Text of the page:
A Military Solution To Prison Spillover
REP. NEWT GINGRICH
REP. Newt Gingrich (R) of Georgia says America's crime problem reflects a ``lack of will,'' not a lack of resources to deal with it.
Every day, the United States records an average of 65 murders. Yet every day, America's jails give 979 felons early release because of prison overcrowding, Representative Gingrich says.
Gingrich told a Monitor breakfast meeting with reporters yesterday that President Clinton should provide temporary prisons on military bases across the nation to stop the release of violent felons into society.
``That of itself would be a significant step'' in halting the crime wave that worries so many Americans, Gingrich says.
The crime issue arose when reporters asked Gingrich about what the American response should be to the latest deaths of 68 Bosnians in a mortar attack. He noted that the US loses nearly that many Americans to murder every day.
On the Bosnia crisis, Gingrich says he has three ``strong thoughts.''
First, the President should clearly define what America's goals are in that embattled region.
Second, if military force is needed, then the President must lay out specifically what the nation's military objectives are, and then he should use the full power of the nation's armed forces to achieve those objectives quickly.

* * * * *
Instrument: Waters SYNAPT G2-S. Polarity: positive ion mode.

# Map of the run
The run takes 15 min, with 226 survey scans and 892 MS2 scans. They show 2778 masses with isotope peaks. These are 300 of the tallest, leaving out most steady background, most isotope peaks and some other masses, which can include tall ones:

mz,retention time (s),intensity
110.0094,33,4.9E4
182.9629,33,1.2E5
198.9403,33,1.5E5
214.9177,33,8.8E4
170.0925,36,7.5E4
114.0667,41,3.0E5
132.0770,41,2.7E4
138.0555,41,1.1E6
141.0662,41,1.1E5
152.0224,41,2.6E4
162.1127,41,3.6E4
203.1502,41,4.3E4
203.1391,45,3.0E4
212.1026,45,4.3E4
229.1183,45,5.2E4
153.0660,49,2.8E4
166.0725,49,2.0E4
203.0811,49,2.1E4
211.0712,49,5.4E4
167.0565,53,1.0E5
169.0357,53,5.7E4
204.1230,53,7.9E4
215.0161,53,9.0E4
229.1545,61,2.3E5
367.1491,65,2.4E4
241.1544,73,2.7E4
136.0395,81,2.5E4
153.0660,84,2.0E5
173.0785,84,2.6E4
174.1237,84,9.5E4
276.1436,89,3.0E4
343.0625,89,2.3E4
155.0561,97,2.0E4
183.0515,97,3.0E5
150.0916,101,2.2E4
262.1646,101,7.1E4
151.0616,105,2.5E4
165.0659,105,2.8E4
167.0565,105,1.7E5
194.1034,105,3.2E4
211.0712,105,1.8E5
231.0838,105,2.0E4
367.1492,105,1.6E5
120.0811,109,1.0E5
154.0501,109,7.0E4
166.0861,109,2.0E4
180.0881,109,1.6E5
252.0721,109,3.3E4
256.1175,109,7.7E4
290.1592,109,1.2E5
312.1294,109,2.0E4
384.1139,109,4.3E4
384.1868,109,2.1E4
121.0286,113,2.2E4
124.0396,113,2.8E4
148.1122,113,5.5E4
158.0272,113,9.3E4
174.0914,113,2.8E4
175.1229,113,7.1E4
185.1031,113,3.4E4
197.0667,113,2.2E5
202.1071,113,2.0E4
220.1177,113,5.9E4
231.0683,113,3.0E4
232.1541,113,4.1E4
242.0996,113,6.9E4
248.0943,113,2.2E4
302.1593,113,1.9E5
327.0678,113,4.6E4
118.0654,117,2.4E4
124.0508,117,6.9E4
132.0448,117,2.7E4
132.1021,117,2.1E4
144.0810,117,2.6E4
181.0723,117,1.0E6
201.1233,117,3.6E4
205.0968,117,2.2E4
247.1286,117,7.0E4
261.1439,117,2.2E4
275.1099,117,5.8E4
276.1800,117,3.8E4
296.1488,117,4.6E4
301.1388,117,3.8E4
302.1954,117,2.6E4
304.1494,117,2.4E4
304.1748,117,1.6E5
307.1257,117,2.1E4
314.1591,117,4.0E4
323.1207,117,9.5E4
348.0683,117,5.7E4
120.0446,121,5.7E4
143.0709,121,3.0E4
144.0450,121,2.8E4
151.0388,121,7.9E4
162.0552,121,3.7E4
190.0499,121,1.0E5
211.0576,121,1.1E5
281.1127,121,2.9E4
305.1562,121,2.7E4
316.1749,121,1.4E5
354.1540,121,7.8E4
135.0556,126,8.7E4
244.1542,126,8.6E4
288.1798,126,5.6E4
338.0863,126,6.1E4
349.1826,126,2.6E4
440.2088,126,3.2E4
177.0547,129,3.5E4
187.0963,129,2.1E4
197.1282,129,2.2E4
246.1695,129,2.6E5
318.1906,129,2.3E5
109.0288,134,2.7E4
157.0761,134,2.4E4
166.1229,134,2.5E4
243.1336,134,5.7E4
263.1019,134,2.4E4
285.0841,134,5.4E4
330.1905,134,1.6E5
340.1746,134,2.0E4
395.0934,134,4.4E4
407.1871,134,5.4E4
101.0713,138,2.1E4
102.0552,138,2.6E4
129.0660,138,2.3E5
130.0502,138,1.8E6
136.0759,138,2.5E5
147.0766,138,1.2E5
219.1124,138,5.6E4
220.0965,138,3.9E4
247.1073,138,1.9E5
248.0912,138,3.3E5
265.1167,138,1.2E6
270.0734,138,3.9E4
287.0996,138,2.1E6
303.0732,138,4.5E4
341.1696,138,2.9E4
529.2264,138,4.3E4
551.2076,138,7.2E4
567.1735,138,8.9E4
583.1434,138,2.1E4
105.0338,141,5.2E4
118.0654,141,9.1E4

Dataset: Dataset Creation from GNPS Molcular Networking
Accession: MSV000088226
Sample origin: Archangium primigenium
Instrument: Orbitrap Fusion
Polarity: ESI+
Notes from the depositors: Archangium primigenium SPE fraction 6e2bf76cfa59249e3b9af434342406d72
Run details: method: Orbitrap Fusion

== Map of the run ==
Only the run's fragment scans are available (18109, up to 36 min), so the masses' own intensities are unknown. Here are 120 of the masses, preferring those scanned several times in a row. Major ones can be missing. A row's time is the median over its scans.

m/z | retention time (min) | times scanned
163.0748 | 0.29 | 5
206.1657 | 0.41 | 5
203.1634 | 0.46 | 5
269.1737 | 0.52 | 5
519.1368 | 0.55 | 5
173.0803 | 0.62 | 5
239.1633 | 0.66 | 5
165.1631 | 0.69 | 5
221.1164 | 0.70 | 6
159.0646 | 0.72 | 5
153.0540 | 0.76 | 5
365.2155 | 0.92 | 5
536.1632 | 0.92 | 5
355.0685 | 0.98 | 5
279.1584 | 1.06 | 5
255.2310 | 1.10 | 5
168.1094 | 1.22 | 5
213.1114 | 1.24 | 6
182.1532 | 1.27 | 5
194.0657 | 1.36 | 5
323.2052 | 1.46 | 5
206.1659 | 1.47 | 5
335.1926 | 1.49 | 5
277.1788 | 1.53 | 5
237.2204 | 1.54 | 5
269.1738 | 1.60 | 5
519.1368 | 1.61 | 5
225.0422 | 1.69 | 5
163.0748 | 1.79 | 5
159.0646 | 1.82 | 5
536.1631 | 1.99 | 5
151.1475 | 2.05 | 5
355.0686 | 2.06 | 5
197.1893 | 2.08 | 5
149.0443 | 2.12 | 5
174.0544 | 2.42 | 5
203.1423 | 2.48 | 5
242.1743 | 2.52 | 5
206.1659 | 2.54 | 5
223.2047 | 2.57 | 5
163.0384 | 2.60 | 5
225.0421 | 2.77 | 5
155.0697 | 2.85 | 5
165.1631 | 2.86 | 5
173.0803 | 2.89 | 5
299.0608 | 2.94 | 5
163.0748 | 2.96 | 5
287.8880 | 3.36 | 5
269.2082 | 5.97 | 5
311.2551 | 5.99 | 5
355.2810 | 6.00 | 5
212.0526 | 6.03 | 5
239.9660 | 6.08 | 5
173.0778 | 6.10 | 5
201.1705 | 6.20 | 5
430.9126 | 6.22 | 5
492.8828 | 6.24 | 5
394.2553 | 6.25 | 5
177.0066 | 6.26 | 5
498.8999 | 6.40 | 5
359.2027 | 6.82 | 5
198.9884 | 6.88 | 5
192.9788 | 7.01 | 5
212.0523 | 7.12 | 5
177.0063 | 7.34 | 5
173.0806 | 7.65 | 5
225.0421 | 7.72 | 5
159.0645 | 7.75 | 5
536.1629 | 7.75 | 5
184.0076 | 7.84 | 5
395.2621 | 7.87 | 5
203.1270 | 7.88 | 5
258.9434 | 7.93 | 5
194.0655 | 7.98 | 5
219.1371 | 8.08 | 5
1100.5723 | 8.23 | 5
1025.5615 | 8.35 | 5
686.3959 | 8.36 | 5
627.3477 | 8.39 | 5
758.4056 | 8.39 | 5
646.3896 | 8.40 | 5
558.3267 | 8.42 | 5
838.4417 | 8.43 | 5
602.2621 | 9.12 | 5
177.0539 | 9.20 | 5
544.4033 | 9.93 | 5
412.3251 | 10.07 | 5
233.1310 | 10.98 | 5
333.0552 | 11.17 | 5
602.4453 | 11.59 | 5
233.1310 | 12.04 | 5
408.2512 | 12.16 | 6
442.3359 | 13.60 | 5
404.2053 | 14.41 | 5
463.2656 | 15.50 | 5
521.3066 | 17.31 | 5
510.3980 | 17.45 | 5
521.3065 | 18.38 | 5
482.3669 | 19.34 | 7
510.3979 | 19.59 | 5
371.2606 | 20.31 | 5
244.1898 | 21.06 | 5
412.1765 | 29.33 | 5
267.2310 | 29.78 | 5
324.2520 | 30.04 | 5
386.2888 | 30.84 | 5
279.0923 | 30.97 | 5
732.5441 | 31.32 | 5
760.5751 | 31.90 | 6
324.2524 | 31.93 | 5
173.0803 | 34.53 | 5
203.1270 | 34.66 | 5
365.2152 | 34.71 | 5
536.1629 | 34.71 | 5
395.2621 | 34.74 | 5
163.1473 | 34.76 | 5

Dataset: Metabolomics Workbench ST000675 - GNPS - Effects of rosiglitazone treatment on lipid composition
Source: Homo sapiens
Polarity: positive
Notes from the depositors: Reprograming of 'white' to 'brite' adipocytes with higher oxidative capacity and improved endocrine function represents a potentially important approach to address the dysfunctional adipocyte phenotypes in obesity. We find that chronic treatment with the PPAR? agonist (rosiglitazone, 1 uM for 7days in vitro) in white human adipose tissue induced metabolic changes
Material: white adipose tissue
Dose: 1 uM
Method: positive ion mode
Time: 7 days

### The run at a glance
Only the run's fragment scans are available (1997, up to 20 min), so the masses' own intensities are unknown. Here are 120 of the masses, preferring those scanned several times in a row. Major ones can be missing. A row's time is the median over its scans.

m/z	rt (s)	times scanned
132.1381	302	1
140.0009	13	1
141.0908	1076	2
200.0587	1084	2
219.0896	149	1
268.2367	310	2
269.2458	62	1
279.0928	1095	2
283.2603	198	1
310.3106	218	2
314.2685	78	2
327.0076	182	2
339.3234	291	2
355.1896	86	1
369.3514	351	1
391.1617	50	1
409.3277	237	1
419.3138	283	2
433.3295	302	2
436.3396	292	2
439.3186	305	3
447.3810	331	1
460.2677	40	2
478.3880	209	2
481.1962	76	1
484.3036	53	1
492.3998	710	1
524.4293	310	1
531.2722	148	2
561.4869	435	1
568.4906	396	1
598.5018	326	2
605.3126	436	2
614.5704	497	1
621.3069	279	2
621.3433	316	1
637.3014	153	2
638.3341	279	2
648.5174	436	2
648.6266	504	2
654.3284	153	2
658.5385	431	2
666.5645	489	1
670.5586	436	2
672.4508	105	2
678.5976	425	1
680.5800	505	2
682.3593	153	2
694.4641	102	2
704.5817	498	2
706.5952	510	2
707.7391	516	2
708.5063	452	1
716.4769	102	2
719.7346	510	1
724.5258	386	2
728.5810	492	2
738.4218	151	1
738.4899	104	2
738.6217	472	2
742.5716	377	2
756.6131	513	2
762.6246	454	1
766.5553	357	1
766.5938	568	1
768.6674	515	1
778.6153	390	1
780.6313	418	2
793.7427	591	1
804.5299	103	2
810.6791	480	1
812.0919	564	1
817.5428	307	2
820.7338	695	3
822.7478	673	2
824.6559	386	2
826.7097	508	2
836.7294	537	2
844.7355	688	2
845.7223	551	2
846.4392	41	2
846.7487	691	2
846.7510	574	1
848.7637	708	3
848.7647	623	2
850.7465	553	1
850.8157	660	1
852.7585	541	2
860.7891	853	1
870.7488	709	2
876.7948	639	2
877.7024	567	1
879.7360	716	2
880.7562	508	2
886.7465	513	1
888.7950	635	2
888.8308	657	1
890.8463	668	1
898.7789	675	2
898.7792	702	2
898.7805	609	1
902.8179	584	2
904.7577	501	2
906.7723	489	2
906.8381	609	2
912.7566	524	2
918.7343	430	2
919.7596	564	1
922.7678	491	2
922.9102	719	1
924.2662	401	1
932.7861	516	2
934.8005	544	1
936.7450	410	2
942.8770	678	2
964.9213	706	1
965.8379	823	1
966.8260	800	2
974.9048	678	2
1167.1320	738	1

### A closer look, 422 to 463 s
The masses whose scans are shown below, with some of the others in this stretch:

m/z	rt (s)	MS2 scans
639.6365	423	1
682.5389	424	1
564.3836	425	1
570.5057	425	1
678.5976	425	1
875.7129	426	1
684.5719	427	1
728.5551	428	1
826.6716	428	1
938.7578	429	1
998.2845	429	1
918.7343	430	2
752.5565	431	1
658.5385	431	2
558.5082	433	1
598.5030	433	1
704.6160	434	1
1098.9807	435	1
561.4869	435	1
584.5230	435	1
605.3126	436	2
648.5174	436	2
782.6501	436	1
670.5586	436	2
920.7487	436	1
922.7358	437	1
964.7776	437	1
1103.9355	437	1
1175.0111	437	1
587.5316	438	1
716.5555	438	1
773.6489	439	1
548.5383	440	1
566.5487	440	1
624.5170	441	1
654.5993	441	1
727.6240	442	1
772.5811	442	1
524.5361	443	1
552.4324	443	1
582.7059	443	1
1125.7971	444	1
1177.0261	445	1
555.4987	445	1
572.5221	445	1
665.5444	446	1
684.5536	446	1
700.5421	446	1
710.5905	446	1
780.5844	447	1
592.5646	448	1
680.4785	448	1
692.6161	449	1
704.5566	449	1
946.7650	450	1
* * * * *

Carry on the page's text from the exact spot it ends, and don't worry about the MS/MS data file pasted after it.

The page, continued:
Third, Clinton should be prepared to pay for any military expedition, rather than expanding the federal budget deficit.
Gingrich, who is the House Republican whip, says talk among the allies about using a gradual approach to ending the fighting in Bosnia is ``foolishness'' - the kind of thinking that led to the costly war in Vietnam.
Turning to the health care debate, Gingrich says ``it isn't likely'' that the plan proposed by the president will pass without signficant changes.
Gingrich cautions, however, that Clinton should not be underestimated. If he brings all the powers of the presidency to bear, the final plan could be ``something closer to the [original] Clinton plan than we expect.''
The congressman says one potential outcome to the health debate would be a centrist bill that solves most of the serious health-care problems without a new federal bureaucracy.
Such a plan would provide universal access to insurance, prevent insurance companies from refusing coverage because of preexisting conditions, and permit workers to take their health insurance with them when they changed jobs.